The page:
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When I look at the specification sheets for many of today's serology tests like the new Roche test or the Abbott test, they use a nucleocapsid antigen in the test, looking for anti-nucleocapsid antibodies. Given that these tests seem to have high sensitivities toward past infection, it suggests that recovered patients seem to reliably generate an immune response to the nucleocapsid.

At the same time, a lot of the research into vaccines focuses on the spike protein: Moderna is developing a vaccine based on an mRNA coding for the spike protein, CanSino and Oxford combine an adenovirus carrier with a SARS-CoV-2 spike, and so on. I'm having trouble finding any vaccines that target the nucleocapsid peptide.

I'm having trouble understanding this difference. Is it the case that recovered patients reliably produce antibodies to both viral components, but the nucleocapsid is better for testing due to cross-reactivity or other concerns? Or does a natural immune response target the nucleocapsid, while scientists think that the spike is a much better target because it's directly expressed on the cell surface or for some other reason?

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  • $\begingroup$ N is highly antigenic because N-Elisa works and shows an early and high Ab load. N is hidden inside the virions and infected cells so it is unclear how anti-N Ab might be useful. The antigen presentation and B-cell maturation (as described in the books) doesn't depend on if targeting the antigen will be efficient. Emphasizing neutralizing antibodies is probably deserved but they are not all, most antibodies simply tag and opsonize the virions and infected cells for destruction by immune cells. S accumulates on the surface of virions and infected cells, a perfect marker $\endgroup$ – reuns May 15 at 18:08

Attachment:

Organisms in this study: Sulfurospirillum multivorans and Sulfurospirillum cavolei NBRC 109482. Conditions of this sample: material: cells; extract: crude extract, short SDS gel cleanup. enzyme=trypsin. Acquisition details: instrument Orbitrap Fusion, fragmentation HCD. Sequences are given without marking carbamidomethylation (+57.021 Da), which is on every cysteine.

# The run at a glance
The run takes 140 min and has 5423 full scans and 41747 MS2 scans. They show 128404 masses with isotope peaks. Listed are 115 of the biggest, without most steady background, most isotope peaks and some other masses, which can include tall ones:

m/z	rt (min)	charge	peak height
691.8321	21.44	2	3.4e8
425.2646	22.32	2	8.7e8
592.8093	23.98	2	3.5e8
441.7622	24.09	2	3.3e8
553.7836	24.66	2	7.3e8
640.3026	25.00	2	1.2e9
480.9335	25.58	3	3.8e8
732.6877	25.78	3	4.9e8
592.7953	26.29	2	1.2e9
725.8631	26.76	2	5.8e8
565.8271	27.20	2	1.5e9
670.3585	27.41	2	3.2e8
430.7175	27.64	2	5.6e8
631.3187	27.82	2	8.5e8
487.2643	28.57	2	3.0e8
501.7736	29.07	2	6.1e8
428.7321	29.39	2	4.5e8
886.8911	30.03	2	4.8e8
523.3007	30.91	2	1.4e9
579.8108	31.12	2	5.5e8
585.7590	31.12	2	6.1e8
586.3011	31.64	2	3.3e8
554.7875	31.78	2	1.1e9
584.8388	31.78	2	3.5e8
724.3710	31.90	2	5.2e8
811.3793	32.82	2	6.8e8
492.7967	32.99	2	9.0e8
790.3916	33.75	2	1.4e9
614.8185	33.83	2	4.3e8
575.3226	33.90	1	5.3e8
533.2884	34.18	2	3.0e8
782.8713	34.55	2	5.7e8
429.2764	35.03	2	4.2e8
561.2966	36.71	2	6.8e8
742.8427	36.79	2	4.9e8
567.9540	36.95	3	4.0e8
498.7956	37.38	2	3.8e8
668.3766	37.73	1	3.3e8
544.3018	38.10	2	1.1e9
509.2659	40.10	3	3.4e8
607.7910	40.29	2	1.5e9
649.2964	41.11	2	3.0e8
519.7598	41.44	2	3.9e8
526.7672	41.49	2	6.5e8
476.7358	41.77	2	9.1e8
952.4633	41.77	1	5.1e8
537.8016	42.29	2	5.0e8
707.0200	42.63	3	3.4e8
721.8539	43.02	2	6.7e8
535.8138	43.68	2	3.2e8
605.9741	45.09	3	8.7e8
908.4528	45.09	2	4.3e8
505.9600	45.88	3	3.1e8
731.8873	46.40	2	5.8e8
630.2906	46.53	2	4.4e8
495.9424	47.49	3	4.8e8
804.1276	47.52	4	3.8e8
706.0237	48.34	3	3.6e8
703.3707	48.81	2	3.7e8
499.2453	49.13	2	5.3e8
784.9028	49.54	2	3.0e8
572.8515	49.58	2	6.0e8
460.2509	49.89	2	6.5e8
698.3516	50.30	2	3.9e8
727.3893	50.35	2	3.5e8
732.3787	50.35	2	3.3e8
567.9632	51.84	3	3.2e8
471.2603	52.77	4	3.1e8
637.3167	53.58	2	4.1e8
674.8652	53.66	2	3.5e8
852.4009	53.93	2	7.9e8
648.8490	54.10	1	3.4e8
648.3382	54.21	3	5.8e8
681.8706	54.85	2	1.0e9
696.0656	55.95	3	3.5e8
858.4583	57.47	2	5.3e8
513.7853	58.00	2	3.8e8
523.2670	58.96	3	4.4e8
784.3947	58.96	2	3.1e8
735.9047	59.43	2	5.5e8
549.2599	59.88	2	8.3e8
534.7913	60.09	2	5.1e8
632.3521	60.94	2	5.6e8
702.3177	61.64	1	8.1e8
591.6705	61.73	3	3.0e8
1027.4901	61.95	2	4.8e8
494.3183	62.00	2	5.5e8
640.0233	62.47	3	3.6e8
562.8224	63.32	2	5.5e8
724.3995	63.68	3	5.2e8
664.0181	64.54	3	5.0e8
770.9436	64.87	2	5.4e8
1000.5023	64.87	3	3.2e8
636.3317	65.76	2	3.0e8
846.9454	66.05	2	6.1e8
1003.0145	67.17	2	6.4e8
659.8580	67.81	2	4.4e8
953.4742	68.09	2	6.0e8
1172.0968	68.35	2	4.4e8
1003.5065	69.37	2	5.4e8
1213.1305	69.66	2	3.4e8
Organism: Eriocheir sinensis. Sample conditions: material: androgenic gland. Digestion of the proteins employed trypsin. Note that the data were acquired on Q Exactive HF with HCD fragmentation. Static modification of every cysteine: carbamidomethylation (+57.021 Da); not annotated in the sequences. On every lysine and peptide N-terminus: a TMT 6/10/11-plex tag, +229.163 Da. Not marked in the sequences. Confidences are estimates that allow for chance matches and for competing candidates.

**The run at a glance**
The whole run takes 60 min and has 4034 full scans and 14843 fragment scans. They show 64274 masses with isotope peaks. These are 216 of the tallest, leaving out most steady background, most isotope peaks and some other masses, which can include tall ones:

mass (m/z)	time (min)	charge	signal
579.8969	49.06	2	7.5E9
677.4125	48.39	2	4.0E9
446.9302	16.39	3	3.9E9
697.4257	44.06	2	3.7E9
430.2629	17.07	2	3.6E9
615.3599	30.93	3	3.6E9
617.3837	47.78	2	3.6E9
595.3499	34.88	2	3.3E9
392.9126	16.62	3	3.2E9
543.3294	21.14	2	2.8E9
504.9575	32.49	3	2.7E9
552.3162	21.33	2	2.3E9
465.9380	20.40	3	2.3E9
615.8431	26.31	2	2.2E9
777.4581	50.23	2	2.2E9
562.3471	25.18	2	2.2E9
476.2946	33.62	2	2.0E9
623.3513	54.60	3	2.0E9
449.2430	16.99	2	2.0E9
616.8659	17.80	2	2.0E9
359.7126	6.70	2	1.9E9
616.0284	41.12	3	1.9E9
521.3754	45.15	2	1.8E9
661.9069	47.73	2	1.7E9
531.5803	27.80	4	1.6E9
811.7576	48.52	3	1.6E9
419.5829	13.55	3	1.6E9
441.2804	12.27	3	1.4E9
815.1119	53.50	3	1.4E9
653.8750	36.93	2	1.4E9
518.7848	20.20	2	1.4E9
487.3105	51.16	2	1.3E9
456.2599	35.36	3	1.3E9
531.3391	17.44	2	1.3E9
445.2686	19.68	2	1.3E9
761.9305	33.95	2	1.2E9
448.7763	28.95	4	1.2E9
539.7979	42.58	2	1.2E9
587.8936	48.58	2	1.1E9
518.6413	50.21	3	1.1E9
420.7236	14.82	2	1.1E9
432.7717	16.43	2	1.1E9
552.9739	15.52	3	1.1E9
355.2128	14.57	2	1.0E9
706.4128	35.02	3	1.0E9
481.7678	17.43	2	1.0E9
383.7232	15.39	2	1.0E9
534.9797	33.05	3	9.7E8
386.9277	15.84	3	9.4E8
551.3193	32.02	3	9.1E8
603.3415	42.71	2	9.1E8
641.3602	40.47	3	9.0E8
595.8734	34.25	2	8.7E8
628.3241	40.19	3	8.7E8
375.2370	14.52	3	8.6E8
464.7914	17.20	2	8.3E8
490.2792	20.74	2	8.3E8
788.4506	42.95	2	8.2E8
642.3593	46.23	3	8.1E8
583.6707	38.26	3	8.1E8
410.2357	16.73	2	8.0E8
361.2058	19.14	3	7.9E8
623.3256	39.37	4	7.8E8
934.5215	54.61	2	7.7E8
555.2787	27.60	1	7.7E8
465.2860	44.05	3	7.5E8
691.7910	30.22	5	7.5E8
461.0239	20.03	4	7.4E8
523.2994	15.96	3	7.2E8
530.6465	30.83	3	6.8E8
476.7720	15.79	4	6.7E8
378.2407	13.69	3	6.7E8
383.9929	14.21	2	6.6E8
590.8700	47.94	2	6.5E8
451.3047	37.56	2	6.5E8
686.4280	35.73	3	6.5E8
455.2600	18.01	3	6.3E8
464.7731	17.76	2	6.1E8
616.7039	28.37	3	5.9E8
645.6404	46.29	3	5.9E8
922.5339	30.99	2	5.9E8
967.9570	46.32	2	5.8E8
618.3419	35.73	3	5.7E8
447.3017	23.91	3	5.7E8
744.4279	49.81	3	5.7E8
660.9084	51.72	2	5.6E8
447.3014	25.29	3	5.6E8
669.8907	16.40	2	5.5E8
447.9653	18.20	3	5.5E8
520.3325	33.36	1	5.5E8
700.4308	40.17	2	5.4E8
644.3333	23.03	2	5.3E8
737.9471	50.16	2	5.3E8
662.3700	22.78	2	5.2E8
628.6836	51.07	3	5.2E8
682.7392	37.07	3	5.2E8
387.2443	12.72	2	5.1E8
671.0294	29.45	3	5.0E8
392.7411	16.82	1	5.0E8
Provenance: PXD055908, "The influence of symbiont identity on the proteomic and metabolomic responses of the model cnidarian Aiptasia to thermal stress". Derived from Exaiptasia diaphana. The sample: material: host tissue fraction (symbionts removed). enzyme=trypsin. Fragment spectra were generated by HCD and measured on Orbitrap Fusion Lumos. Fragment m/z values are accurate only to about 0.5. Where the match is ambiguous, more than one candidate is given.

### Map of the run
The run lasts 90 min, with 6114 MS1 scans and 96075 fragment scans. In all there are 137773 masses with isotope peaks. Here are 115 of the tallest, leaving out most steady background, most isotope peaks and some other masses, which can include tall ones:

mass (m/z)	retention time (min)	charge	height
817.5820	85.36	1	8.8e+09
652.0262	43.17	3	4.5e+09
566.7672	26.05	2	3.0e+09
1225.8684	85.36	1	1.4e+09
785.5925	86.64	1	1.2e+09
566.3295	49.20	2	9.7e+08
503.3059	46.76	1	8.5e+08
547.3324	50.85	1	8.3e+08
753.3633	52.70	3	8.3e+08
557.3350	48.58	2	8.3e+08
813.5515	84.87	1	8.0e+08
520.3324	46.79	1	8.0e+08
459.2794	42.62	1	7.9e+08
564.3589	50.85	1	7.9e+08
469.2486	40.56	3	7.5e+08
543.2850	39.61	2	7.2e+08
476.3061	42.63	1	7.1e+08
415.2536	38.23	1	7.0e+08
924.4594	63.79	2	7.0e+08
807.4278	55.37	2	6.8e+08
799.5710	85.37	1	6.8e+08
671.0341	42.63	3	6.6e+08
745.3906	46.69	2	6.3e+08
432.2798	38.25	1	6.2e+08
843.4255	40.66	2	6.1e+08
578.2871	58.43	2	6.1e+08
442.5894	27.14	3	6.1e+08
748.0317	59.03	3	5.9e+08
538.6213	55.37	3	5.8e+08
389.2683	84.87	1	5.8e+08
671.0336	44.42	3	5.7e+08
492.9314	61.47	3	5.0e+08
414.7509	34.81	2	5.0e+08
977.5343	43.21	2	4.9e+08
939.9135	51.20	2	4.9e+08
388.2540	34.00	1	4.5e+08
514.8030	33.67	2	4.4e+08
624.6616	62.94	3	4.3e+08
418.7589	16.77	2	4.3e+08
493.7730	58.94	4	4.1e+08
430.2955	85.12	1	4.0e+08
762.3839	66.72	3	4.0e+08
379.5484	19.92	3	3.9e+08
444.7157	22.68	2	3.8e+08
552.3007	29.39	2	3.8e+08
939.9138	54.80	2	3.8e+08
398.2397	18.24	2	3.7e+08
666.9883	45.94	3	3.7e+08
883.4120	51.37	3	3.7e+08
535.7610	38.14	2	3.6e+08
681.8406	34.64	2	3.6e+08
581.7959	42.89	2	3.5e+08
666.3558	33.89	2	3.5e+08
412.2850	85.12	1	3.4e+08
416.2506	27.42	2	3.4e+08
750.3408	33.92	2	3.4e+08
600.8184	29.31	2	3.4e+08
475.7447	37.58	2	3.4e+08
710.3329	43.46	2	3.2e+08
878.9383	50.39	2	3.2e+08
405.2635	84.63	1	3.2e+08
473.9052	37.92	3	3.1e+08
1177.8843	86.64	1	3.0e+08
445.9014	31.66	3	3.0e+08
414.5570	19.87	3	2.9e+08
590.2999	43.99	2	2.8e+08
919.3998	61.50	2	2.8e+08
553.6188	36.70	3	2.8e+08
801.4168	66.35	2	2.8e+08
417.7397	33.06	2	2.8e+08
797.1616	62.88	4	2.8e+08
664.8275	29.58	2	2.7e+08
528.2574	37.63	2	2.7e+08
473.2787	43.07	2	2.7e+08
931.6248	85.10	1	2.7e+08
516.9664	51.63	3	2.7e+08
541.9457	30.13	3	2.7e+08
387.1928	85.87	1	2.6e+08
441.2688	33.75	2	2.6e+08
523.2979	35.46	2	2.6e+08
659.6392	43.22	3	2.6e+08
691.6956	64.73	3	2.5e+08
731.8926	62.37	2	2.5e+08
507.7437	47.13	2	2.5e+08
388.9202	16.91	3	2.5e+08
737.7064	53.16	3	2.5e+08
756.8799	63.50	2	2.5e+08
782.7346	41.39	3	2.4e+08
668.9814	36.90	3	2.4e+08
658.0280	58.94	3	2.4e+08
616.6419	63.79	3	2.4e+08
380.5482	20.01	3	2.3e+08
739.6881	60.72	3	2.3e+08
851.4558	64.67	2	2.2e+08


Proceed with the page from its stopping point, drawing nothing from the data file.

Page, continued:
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The vaccines will be directed towards a protein/epitope of the virus that creates the most robust immunogenic response, in which the defense system will create an array of antibodies to confer immunity, those antibodies will have to NEUTRALIZE the virus upon entry. In the case of SARS-CoV-2, the majority of research shows that neutralizing antibodies are directed towards the S1, S2 and RBD proteins which are all part of the S protein.

In this same line, the fact that the body creates antibodies directed towards other components of the virus doesn't mean that they are protective. So creating a vaccine towards those components wouldn't be useful at all.

The reason why those serologic tests target the N protein is probably due to the fact that is highly antigenic. But I'm sure I've seen tests that also target the S protein.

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    $\begingroup$ Can you please provide citations for the claims that (1) antibodies directed toward the S protein are neutralizing and (2) the N protein is highly antigenic? $\endgroup$ – Dirigible May 15 at 14:15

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